The British Geotechnical Association (BGA) is pleased to announce that the 53rd Cooling Prize was awarded to Stan Jun Qi of Atkins for his presentation based on his MSc work at Imperial College London on Numerical Evaluation of Empirical Estimates of Seepage through Contiguous Piled Walls.
The Cooling Prize competition is held annually by the British Geotechnical Association (BGA) and is named after Dr Leonard Cooling, one of the founders of British Soil Mechanics, a former chair of the BGA, and the 2nd Rankine Lecturer. The Cooling Prize competition is intended for professionals in the geotechnical/ground engineering industry in the early stages of their careers.
The 53rd Cooling Prize Competition was held as an on-line event hosted by the Scottish Ground Engineering Group (SGEG) on 29 March 2022. The event was chaired by Christopher Currie of Jacobs on behalf of the ICE SGEG with an on-line audience of more than 64 people. The event closed with a Vote of Thanks from Mariola Zielinska of COWI.
At the start of the evening Sergio Solera of Mott MacDonald, on behalf of the BGA, gave a short lecture about the development of the prize and Dr Leonard Cooling’s career. The four shortlisted finalists then presented their papers. During judging a keynote lecture was given by Professor Simon Wheeler of the University of Glasgow on Capillary Barrier Systems for Prevention of Rainfall-induced Slope Instabilities: Development of a Simplified Method of Analysis. The lecture presented research work on the performance of sloping capillary barrier systems (CBSs) subjected to realistic long-term patterns of rainfall. Based on findings from complex FE modelling with and without CBS, he demonstrated that CBSs, if designed appropriately, should be able to prevent rainfall induced slope instabilities under almost any climatic conditions. He showed initial validation of a new simplified method, by comparison with predictions from sophisticated FE modelling. The intention is that this simplified method of analysis should ultimately form part of a practical design methodology for capillary barriers on slopes.
The judging panel was Prof David Toll of Durham University (BGA Chair), Dr Fleur Loveridge of University of Leeds (a former winner of the Cooling Prize), Tanja Waaser of Transport Scotland (ICE SGEG Representative), and Sergio Solera of Mott MacDonald.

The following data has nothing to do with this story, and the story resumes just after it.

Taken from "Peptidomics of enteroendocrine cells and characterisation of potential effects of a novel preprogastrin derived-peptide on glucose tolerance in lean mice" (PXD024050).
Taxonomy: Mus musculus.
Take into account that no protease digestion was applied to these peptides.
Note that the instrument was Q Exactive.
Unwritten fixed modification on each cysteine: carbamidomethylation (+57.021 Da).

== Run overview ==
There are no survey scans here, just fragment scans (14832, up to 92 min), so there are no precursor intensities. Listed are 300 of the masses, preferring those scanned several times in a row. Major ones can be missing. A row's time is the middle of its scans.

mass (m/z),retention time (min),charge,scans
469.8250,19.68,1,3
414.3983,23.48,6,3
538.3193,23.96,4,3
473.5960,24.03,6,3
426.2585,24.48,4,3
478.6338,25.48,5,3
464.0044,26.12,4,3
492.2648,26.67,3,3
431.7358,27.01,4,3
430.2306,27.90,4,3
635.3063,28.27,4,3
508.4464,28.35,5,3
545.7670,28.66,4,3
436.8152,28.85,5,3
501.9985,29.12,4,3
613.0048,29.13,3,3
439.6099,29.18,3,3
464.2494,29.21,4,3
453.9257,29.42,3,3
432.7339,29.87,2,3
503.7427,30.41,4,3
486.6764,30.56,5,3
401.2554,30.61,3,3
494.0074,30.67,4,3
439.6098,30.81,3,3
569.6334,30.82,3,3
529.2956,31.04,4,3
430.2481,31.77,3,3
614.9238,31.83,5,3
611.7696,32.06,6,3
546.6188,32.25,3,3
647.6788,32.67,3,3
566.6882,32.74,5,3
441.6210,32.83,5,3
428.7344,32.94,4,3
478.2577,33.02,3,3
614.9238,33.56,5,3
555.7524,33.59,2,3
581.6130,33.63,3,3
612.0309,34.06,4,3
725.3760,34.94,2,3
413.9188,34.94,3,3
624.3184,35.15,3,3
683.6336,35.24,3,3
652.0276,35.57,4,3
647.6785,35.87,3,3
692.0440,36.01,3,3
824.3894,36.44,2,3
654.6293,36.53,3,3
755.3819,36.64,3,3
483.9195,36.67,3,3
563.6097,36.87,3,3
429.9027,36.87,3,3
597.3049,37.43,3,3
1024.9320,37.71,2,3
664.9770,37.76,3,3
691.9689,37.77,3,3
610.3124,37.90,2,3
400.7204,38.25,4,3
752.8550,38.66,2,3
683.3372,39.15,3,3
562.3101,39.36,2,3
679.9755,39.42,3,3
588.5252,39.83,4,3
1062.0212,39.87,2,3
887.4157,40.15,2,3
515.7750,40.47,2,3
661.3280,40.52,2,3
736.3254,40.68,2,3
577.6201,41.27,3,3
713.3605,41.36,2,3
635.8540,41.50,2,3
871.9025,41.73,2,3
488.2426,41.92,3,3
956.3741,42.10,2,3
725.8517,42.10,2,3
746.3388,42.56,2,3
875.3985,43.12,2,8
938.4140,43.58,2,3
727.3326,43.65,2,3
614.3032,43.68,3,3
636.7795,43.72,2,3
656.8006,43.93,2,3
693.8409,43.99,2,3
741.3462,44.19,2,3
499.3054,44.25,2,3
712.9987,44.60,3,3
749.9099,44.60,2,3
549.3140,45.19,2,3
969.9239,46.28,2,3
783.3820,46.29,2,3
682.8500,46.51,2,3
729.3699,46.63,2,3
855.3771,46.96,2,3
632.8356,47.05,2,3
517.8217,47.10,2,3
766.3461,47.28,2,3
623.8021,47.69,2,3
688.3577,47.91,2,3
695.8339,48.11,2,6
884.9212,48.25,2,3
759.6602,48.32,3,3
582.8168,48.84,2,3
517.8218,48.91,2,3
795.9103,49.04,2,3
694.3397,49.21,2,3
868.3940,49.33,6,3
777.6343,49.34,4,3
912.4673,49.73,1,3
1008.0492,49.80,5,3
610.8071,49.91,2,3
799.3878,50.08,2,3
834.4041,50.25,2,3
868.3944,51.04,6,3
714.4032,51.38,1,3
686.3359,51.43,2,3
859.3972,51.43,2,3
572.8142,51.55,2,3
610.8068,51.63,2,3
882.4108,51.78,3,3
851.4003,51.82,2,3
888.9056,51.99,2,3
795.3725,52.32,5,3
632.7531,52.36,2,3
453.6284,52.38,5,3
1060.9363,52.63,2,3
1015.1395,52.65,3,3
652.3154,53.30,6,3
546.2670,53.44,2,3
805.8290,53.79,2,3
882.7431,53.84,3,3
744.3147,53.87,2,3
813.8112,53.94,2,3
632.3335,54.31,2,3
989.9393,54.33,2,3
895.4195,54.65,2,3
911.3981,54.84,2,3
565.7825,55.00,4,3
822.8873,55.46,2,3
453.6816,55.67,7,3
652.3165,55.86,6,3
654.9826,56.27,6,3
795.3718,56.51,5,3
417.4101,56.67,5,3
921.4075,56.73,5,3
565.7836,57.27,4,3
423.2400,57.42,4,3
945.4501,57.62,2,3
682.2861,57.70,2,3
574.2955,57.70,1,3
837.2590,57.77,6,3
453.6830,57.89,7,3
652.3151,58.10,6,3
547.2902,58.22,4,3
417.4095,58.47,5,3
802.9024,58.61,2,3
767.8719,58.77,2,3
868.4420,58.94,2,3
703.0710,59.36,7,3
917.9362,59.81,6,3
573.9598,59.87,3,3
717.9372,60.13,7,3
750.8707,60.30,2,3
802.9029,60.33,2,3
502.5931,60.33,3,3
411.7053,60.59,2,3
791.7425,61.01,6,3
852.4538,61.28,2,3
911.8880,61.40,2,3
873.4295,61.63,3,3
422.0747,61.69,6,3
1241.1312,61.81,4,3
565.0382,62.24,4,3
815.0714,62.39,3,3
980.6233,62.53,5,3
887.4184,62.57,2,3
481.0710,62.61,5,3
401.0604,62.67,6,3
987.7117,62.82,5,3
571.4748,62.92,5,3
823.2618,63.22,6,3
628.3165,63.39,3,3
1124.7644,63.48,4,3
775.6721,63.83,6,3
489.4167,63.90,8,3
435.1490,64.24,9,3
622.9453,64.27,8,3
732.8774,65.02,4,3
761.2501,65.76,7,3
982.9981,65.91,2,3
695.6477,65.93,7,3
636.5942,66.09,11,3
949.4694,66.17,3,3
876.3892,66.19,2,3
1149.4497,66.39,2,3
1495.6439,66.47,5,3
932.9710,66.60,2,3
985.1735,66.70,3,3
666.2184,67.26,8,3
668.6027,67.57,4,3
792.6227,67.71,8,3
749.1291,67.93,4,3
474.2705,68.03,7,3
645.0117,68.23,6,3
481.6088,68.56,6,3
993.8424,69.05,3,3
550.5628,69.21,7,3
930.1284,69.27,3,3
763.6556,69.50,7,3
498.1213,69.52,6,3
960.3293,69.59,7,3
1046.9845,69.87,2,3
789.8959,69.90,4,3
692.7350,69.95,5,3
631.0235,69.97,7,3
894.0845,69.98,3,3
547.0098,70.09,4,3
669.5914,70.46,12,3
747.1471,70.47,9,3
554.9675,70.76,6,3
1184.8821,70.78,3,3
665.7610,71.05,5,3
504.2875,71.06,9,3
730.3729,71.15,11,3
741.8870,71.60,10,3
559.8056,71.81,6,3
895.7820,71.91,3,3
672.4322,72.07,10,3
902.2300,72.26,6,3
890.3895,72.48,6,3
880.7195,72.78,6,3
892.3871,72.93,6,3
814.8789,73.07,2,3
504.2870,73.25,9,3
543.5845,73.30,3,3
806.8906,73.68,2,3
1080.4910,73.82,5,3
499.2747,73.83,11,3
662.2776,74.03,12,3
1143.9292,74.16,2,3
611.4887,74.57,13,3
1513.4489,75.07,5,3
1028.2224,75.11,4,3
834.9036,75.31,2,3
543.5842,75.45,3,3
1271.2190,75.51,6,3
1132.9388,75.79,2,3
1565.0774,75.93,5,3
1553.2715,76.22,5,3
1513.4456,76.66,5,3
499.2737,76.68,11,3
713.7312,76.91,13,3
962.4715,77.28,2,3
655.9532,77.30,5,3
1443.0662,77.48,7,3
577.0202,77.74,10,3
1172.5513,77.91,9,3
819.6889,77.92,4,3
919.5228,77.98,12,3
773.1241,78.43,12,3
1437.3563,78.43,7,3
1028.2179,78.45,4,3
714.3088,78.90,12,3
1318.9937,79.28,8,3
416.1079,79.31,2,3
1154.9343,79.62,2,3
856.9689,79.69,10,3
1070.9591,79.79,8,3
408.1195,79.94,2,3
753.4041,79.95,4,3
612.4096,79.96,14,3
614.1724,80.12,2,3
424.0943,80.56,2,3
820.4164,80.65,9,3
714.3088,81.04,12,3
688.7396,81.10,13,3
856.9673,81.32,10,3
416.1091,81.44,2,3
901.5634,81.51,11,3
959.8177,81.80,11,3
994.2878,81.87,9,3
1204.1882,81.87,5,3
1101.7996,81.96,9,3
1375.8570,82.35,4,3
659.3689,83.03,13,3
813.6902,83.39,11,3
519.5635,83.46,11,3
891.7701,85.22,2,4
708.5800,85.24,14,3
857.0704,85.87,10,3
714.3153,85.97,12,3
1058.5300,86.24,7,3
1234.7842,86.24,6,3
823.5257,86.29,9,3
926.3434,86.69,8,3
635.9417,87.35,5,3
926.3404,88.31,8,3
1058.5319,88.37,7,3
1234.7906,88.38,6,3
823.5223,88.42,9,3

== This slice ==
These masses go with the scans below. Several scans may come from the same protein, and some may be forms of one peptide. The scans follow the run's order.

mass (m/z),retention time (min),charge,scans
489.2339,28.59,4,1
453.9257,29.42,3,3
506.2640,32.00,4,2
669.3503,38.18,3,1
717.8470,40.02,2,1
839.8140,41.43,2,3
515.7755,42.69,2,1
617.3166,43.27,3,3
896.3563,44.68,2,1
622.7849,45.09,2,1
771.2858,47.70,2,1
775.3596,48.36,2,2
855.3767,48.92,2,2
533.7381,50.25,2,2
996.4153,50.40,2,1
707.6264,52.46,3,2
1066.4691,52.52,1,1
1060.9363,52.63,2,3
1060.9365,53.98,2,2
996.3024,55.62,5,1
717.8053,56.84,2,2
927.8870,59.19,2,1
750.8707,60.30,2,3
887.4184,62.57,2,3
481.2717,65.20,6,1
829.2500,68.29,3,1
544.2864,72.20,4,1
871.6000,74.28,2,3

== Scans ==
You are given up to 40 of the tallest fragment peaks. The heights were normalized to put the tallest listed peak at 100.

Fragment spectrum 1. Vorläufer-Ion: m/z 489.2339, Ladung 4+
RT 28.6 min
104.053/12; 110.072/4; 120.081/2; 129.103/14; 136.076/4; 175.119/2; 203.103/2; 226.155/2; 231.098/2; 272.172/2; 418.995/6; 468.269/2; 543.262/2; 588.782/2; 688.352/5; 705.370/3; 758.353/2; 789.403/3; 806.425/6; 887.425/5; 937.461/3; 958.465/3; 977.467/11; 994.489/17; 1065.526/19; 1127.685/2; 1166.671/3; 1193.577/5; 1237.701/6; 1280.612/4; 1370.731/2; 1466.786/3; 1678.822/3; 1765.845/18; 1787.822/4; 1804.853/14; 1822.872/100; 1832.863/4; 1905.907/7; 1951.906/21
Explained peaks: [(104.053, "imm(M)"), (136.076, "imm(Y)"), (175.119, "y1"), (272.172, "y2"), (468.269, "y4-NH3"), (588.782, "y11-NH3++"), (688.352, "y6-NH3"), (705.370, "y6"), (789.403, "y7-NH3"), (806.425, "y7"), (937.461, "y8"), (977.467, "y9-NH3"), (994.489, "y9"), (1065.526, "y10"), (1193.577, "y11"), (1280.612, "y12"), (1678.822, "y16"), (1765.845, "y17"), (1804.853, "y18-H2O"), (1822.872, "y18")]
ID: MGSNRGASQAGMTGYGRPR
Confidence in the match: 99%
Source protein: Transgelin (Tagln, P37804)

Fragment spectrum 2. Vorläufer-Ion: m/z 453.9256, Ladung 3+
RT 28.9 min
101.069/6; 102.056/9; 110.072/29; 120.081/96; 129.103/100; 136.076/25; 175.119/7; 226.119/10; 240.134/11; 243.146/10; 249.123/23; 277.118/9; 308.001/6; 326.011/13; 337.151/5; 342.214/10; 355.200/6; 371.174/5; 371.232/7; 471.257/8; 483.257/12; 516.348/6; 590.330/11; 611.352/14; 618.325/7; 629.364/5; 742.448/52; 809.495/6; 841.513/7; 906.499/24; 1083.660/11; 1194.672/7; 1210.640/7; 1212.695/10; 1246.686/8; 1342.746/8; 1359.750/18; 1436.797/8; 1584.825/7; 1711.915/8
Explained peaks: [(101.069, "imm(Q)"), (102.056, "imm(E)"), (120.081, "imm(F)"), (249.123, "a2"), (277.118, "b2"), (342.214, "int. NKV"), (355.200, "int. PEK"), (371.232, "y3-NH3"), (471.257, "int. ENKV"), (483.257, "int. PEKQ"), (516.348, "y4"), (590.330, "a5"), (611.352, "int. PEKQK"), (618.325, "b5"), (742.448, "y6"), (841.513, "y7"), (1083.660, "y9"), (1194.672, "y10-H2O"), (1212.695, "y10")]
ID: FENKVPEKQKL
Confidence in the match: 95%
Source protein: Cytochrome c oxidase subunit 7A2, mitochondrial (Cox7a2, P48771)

The judges were impressed with the high quality of presentations on such diverse topics as Tunnelling, Flow through leaky pile walls, Seismic assessments of nuclear plants and Damage due to expansion of slag. It was good to see the great contributions from our young geotechnical engineers and we can see that the future is safe in their hands.
Shaun Nevill presented on Tunnelling for HS2 Phase 1. It was an interesting challenge with difficult ground conditions. The ability to move the running tunnels closer together and reduce ground deformations was of significant benefit. The 3D views of the scheme were helpful for the audience to understand the topic.
Stan Jun Qi described modelling of leaky pile walls. He gave a very clear explanation of the problem with excellent takeaway messages. He provided very good responses to questions and demonstrated that he knew the subject area very well.
Sarah Tallett-Williams described seismic assessment of a nuclear plant. She had a very clear and confident delivery style. It was an excellent study and a high quality presentation. She clearly knew the subject material well.
Nick Dewar presented an interesting case study of damage to warehouses due to expansion of slag. He had obviously studied the topic widely. He provided very good responses to questions.
The judges decided that the 53rd Cooling Prize should be awarded to Stan Jun Qi of Atkins for his presentation based on his MSc work at Imperial College London. Stan Qi will be invited to write up his presentation for publication in Ground Engineering magazine and will also be invited to give his presentation to the BGA’s Annual Conference later in the year.